The film overtly and yet tastefully brings to the forefront many of the issues of gender and sexuality which are both at the heart of Bollywood films, and yet also suppressed therein. For example, the opening strip teasers in India Cabaret bore more skin and were more blatantly sexual than common scenes in Bollywood (though Bollywood drips with innuendo). By starting off with such a relative shocker – scanty flowery bra, lots of cleavage -- Nair first intrigues and shocks viewers, in a similar way to the intrigue in a Bollywood film. Having drawn in the viewer thus, the first “social-issue” point is made and gets the viewer to realize the double standard most people hold Indian women to. Shortly after the “spectacle” of the dance, beautiful, articulate and reflective Rekha describes how at home she’s virginal (which she demonstrates by covering her face with her sari) but at the club she’s “the number one wicked one.” Nair here uses Bollywood norms to enable the audience to question their “Madonna-whore” presuppositions.
In the interviews with the male viewers, Nair is again taking the ubiquitous male gaze – found in virtually all Bollywood films, as woman dance for men, and directly confronting it. The audience might see themselves like the men who sit around the table discussing, and admitting to the double standard they hold for men and women. One of the spectators describes that men have two sides – ‘proper’ at work, but free at the club, because, “every man, likes to see a woman naked”. This scene is especially poignant because the audience has already seen Rekha discuss that woman too, can have two sides.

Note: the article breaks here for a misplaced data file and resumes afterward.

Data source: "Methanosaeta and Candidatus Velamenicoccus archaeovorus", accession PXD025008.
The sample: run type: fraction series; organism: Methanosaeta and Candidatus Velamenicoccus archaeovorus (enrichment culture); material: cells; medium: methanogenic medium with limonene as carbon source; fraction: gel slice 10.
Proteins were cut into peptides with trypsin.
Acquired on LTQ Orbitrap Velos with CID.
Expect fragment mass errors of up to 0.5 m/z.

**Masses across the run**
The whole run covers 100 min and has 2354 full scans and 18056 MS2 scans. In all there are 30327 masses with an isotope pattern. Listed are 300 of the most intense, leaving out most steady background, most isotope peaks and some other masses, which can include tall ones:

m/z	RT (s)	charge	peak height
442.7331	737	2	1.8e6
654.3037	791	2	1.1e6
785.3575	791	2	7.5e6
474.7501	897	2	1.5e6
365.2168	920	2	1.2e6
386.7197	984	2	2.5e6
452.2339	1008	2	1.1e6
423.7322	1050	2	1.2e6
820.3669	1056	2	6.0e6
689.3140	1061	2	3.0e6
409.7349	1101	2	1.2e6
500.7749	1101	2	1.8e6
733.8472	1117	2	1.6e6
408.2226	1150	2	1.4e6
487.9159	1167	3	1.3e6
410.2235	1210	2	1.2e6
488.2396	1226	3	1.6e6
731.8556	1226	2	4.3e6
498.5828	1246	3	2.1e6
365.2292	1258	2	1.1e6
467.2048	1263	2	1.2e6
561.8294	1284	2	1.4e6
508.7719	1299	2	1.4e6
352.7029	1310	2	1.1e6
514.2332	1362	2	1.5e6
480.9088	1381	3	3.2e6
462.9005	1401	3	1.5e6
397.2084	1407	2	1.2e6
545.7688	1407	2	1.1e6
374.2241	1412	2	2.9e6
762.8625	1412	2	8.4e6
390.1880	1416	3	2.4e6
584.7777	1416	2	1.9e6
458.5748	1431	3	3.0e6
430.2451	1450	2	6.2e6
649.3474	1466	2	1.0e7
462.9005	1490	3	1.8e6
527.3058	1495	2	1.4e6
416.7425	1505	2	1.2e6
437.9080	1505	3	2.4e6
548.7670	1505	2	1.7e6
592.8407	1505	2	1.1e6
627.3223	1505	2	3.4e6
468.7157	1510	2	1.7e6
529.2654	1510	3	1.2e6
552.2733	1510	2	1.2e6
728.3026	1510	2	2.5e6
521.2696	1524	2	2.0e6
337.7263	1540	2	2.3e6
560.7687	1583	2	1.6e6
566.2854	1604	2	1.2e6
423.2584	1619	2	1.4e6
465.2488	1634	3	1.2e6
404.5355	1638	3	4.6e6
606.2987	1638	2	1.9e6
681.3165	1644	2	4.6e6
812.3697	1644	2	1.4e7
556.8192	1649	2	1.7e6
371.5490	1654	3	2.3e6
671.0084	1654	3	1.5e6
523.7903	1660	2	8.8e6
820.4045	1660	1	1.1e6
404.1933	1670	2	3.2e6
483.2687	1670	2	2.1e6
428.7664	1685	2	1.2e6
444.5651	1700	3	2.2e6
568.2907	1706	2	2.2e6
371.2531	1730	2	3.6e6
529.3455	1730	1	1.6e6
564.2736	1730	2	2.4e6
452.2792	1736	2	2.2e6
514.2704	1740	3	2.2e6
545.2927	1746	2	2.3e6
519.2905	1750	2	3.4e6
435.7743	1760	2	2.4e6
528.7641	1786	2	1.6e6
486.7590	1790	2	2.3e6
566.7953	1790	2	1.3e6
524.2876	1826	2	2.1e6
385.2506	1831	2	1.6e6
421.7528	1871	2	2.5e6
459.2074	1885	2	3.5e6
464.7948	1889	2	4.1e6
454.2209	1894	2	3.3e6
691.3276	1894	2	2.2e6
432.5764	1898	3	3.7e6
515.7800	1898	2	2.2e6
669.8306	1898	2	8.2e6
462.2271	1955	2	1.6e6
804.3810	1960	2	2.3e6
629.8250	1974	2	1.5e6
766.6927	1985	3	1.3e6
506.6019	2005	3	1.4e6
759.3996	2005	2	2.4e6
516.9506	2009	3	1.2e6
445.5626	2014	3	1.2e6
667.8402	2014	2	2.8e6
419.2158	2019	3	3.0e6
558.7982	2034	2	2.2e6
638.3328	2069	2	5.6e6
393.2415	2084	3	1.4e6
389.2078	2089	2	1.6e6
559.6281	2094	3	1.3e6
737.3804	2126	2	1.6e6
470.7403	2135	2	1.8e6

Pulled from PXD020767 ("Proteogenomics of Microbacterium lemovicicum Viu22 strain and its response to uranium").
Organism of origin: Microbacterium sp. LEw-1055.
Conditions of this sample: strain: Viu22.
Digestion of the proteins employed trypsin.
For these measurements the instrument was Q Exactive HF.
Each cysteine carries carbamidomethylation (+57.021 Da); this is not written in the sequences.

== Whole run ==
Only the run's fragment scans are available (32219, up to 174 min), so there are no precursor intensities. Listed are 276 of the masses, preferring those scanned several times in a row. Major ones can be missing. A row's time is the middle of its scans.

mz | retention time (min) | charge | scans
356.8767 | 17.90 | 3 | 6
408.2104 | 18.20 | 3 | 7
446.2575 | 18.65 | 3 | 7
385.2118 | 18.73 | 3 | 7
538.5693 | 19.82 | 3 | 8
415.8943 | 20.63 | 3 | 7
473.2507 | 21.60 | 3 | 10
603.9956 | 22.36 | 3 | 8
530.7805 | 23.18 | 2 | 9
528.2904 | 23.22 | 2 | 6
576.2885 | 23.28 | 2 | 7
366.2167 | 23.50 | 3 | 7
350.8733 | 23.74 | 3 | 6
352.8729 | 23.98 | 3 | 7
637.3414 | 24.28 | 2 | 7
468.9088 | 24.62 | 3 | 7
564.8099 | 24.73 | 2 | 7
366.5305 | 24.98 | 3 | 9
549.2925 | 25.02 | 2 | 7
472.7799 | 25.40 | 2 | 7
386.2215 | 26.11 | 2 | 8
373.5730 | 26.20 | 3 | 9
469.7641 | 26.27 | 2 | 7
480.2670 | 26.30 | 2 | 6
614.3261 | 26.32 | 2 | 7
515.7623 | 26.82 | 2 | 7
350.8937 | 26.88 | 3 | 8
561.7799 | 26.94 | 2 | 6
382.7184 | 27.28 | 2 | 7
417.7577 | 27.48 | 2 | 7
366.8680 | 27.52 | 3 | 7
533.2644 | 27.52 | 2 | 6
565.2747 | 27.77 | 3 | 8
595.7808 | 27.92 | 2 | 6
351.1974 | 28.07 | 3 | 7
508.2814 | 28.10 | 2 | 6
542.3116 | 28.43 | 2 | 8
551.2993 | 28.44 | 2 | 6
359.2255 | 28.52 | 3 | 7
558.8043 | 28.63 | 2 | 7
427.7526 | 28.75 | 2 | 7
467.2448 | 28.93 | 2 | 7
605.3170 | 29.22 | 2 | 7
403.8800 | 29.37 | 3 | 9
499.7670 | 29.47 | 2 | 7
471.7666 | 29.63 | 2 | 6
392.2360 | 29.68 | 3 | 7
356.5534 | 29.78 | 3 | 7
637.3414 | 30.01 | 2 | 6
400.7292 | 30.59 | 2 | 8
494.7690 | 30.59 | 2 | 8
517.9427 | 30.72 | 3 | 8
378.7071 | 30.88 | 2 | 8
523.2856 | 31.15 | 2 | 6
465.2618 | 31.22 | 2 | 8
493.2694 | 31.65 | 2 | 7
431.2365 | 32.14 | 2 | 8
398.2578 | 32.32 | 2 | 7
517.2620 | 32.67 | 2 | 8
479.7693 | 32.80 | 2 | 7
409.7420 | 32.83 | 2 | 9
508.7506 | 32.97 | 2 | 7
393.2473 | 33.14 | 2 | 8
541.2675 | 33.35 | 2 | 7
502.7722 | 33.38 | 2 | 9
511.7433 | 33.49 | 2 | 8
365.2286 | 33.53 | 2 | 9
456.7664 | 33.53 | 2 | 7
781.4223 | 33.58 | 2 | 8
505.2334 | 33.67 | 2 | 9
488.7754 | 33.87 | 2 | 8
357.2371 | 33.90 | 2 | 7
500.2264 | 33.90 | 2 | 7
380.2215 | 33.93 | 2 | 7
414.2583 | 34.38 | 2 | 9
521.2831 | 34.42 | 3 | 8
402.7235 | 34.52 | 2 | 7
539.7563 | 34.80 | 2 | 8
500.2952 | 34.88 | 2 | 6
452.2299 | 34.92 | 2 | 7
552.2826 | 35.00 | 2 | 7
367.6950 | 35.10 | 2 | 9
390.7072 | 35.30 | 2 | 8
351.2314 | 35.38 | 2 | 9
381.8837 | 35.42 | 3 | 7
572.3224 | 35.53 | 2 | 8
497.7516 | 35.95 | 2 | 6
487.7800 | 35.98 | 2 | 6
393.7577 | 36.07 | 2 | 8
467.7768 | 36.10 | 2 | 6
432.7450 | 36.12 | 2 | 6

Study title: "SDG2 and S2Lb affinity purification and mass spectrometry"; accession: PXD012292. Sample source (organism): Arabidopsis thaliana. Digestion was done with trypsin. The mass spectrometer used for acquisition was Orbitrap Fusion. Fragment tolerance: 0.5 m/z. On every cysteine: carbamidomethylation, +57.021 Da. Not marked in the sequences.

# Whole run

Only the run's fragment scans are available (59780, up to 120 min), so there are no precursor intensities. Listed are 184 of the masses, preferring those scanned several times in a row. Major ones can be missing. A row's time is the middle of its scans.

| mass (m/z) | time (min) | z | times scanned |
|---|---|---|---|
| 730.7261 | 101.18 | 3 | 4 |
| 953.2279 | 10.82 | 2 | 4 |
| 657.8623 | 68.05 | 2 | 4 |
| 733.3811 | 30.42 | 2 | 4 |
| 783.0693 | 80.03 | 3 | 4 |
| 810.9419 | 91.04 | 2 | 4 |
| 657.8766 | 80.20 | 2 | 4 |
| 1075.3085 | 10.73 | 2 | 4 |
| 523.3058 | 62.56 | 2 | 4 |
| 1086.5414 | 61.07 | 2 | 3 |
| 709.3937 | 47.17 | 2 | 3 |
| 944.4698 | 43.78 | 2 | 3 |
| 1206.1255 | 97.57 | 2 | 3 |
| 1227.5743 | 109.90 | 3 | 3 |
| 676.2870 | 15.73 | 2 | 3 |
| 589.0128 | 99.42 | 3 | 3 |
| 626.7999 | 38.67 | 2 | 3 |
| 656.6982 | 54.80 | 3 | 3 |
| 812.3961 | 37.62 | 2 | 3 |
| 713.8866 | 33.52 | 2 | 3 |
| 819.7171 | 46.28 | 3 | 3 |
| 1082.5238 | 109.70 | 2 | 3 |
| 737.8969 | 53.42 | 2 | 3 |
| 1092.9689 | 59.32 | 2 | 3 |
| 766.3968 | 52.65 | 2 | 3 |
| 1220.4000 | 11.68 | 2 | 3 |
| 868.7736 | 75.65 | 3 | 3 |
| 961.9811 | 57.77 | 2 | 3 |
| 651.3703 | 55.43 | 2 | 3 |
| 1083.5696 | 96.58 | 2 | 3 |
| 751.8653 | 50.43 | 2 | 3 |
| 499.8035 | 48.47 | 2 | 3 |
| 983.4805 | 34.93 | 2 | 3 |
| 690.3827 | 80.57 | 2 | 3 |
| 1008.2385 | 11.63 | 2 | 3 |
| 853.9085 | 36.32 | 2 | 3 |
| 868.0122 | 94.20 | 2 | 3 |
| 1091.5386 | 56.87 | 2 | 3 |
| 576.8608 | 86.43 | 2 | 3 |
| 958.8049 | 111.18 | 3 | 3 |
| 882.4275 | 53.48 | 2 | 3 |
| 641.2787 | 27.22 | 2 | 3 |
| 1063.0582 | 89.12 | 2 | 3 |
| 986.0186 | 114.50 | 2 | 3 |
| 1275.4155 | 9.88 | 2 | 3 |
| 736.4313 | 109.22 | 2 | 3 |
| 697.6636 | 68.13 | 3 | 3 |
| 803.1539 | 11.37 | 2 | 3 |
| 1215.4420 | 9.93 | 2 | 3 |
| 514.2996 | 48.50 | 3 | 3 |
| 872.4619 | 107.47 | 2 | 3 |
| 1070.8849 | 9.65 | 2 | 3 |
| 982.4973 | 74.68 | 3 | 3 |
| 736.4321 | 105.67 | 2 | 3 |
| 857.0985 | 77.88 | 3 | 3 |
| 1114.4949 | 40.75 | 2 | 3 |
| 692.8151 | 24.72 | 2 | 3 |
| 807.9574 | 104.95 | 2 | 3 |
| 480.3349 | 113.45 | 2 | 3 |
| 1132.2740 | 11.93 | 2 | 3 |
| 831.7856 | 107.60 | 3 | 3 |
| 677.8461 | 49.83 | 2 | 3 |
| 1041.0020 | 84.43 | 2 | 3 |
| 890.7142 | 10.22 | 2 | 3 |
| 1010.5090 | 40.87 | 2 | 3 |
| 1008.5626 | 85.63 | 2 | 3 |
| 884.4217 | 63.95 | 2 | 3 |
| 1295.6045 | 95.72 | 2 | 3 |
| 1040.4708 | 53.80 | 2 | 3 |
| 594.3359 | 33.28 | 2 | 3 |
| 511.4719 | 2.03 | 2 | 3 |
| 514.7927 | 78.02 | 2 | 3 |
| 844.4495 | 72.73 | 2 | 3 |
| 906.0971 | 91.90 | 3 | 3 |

Though it is unfortunate, another reason way this movie mimics Bollywood, compared to Thirst is that the subjects are more like the stars. With the exception of one, healthy looking woman in Thirst, the people were not at all glamorous. The women in India Cabaret, conversely were well spoken, confident and proud. Yet, for the most part, they were still feminine and beautiful – common traits of female Bollywood stars. So, Nair uses common stereotypes to break them – the woman are well to do, and smart, Rekha asks, “if the viewer does not feel shame why should the viewed?” The men admit to being hypocrites, “two faced, like Jekyll and Hyde”. One patron explains that “politicians are the first to shut this place [strip club] down but they’re the first to arrive.” He goes on to admit that men can sleep around but women shouldn’t, though he knows that morally they should have equal rights. Thus, India Cabaret is so non-confrontational that the men admit their attitudes directly – Thirst is so confrontational that the viewer doesn’t even hear from the perpetrators, and Jagriti falls somewhere in between.